Newte, Richard (DNB00)

NEWTE, RICHARD (1613–1678), divine, baptised at Tiverton, Devonshire, on 24 Feb. 1612–13, was the third son of Henry Newte, its town clerk. He was educated at Blundell's school and at Exeter College, Oxford, whence he matriculated in March 1629–30, or in February 1631–2, as a ‘poor’ scholar, and graduated B.A. 1633, M.A. 1636. From June 1635 to June 1642 he was a fellow and tutor at his college, with many pupils of good family from the western counties, and for several years he delivered a Hebrew lecture there. In 1672 he subscribed to the erection of its new buildings. In 1641 he became domestic chaplain to Lord Digby, and was appointed to the rectories of Tidcombe and Clare Portions in Tiverton, but two years later, when the civil war was raging in England, he obtained leave of absence from his benefices for three years. He left his livings under the charge of the Rev. Thomas Long (1621–1707) [q. v.], and travelled abroad with Pocock and Thomas Lockey [q. v.], journeying through Holland, Flanders, France, and Switzerland to Italy, but when near Rome he was frightened into going no further by the sight of some Roman catholic priests with whom he had disputed in France, and from whom he had received, as he thought, some threats of molestation. He returned in 1646, landing at Topsham, near Exeter, and found most of the property of his livings in ruins. The plague was then raging at Tiverton, but Newte discharged his clerical and parochial duties without a break, ministering to the sick in their houses, and in the open fields around the town. Ultimately he was dispossessed of his benefices and forced to accept about 1654 a lectureship at Ottery St. Mary, where he remained until he was appointed in 1656 by Colonel Basset to the rectory of Heanton Punchardon, near Barnstaple. During the previous ten years he had suffered much at the hands of the parliamentary authorities, but he was now allowed to remain undisturbed. After the Restoration Newte was restored to his livings, and became chaplain to Lord Delawarr. The deaneries of Salisbury and Exeter were offered to him, but he declined both, and his only other preferment was the post of chaplain to Charles II, which he accepted in 1666. He was a learned man, skilled in the Eastern languages, as well as in French and Italian. Newte died of the gout at Tiverton, 10 Aug. 1678, and was buried in the middle of the chancel of St. Peter's Church under a flat stone with an inscription upon it. A stately monument to his memory was erected in the adjoining wall by his son, John Newte [q. v.], ‘in ecclesia indignus successor.’ His wife was Thomasine, only daughter and heiress of Humphrey Trobridge of Trobridge, near Crediton, who survived him. They had ten children.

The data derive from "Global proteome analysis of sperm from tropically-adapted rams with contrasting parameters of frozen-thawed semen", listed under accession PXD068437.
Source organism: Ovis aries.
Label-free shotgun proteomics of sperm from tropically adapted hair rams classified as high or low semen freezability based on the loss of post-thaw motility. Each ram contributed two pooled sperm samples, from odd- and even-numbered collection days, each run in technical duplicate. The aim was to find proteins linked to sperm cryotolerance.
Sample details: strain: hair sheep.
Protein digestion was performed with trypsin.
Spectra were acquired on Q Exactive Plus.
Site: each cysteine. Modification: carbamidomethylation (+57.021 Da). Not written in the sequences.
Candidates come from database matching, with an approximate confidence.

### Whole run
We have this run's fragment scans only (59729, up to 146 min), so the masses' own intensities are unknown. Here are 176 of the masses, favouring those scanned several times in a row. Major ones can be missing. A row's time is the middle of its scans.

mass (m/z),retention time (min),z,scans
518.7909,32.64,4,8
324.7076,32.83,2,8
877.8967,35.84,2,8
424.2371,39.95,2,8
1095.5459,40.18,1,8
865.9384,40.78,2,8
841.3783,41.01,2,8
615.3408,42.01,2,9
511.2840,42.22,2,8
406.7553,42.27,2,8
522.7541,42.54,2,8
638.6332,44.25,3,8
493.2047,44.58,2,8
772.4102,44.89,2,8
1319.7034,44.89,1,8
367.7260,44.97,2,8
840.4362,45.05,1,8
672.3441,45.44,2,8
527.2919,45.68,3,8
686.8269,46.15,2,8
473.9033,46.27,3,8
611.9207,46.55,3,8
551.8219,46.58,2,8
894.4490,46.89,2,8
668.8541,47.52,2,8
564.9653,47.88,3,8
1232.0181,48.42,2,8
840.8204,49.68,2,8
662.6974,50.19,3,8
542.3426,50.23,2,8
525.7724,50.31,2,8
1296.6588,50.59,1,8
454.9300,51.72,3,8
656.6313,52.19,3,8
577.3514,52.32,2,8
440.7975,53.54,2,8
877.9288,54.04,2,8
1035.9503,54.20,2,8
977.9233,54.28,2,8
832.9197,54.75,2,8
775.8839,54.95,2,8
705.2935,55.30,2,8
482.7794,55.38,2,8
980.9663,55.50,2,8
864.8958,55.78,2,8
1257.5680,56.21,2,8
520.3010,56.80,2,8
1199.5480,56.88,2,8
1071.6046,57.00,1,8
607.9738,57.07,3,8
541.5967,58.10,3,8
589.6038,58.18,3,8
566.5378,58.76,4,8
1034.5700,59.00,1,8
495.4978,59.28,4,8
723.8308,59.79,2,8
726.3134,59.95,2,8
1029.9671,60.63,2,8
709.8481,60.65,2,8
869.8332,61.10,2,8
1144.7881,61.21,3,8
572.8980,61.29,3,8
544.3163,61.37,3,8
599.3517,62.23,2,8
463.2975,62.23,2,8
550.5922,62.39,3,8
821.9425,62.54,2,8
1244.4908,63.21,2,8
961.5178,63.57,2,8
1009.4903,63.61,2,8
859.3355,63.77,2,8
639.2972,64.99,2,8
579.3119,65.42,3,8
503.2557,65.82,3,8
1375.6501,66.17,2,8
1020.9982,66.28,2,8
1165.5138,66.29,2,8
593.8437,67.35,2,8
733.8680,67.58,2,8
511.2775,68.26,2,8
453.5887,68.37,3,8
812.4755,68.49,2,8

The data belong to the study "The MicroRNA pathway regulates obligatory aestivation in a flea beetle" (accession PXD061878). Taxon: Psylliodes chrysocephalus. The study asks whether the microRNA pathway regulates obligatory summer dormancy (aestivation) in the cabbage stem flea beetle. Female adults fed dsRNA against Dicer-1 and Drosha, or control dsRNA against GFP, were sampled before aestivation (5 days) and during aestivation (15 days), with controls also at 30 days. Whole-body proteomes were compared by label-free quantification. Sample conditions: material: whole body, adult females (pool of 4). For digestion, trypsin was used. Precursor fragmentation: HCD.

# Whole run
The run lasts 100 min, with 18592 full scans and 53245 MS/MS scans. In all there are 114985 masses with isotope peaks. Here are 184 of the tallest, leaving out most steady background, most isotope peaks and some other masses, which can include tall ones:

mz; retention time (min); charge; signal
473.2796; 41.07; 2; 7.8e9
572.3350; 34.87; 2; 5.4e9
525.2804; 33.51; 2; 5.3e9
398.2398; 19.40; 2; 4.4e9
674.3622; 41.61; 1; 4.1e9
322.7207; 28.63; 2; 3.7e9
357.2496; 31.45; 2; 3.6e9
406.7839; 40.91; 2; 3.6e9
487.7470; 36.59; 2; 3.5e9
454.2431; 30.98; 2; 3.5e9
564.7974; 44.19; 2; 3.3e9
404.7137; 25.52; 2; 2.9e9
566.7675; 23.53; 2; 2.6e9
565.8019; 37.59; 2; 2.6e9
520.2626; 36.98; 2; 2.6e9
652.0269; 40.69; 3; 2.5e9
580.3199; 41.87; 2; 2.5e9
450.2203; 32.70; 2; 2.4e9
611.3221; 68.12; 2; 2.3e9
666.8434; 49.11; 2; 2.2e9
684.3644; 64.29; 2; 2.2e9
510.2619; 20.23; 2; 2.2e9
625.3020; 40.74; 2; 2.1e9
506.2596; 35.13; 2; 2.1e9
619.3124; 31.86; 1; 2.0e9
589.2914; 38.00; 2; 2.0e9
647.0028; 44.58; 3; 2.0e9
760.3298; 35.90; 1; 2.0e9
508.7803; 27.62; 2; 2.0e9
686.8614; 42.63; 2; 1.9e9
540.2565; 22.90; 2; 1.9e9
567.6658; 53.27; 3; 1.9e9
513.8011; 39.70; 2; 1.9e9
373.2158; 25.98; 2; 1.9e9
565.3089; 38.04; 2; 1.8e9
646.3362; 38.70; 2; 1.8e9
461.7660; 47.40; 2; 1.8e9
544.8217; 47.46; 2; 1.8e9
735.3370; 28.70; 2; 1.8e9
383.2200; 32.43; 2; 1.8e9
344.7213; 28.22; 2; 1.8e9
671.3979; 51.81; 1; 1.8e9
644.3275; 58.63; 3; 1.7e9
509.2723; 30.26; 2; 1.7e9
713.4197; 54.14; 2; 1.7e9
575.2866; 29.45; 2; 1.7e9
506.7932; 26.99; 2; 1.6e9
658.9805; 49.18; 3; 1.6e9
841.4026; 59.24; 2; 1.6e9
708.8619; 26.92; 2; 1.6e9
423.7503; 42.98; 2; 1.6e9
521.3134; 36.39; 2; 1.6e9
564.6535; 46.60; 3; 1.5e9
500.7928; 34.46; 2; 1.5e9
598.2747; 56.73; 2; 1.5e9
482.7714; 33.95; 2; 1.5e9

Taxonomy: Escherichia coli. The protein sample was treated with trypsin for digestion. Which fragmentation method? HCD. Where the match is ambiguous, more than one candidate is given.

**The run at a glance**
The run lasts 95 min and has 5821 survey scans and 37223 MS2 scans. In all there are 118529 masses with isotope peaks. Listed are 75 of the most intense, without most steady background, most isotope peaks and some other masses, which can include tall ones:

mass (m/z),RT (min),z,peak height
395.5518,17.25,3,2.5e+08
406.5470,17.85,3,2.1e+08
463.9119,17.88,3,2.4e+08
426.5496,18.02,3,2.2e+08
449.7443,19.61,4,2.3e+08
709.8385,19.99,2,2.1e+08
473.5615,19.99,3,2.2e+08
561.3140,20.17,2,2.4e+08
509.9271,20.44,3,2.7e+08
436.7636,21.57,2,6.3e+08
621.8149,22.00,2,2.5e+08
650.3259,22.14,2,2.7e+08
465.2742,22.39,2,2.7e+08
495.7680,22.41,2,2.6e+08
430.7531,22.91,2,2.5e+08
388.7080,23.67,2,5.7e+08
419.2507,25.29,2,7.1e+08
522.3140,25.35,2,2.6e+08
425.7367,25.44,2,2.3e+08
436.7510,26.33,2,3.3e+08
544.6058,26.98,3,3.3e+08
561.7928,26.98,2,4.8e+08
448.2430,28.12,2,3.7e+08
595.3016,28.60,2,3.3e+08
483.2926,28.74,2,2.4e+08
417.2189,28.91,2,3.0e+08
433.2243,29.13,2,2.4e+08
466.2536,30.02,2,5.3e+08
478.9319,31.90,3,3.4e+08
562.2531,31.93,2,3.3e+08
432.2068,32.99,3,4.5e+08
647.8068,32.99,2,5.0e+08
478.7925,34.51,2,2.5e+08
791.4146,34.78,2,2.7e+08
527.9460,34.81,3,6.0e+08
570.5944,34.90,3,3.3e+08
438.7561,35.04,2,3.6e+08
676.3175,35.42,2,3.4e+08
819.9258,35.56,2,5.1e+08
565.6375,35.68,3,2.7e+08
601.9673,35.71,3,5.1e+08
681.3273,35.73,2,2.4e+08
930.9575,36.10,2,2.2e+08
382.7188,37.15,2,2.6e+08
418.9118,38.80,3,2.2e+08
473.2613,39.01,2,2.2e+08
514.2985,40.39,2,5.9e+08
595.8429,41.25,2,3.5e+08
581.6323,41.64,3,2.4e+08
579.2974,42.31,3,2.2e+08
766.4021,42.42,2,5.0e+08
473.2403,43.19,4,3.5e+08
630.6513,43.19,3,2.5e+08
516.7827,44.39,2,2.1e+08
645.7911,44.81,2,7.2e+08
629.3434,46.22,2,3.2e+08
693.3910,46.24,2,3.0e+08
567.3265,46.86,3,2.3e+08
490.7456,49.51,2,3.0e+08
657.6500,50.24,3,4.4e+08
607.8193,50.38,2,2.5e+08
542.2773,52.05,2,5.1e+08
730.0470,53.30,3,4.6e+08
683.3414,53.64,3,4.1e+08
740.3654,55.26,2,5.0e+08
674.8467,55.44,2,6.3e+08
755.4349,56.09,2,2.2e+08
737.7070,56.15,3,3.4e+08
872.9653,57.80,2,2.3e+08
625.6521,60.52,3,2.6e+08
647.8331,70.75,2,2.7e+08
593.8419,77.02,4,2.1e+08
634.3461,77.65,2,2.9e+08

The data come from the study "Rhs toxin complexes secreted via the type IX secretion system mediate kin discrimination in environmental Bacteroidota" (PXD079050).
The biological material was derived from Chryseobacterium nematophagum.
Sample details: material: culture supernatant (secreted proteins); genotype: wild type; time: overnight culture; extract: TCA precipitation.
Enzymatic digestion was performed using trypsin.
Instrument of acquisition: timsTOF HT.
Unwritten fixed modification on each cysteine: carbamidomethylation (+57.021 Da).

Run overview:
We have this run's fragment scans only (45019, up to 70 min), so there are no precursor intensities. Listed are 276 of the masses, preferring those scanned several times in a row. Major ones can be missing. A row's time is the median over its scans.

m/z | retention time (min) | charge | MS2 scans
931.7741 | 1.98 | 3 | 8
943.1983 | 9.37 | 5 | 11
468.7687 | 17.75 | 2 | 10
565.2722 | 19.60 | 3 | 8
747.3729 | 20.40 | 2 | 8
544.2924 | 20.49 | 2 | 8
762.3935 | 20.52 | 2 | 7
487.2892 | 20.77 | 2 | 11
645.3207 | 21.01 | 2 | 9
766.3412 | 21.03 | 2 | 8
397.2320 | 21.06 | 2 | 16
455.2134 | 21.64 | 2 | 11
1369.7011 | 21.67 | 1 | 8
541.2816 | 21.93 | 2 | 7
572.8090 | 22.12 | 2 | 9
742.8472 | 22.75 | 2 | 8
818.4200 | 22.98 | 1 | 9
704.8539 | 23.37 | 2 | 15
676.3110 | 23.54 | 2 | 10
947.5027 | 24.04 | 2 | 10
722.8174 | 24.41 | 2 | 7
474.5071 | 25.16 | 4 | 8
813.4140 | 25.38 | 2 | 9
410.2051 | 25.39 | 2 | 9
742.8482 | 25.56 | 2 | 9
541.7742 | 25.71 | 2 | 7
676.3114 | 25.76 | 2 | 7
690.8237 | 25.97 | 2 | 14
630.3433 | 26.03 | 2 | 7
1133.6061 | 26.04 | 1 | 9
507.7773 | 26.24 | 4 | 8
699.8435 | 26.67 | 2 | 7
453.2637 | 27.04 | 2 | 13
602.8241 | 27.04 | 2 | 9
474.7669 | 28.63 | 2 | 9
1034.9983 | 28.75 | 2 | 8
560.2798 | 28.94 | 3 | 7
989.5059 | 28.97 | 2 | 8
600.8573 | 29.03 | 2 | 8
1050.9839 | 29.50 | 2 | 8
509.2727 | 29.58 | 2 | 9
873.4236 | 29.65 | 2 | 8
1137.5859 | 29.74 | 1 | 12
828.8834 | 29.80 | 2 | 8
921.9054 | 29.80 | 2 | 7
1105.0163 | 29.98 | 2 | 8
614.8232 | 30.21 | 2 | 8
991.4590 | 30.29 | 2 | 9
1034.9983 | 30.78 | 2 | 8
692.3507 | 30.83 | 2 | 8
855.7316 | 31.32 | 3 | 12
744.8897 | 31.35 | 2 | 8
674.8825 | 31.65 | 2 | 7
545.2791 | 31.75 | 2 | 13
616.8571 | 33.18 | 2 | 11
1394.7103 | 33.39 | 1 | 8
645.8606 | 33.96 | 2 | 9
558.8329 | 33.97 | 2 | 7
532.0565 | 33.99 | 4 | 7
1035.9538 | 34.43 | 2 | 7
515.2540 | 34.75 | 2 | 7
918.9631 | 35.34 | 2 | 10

[Foster's Alumni Oxon. 1500–1714; Boase's Exeter Coll. pp. 65, 78, 212; Harding's Tiverton, bk. iii. pp. 108, 193, iv. 14, 44–7; Dunsford's Tiverton, pp. 328–330; Snell's Tiverton, pp. 134–7; Walker's Sufferings of the Clergy, pt. ii. pp. 316–18; Prince's Worthies, pp. 609–14.]

W. P. C.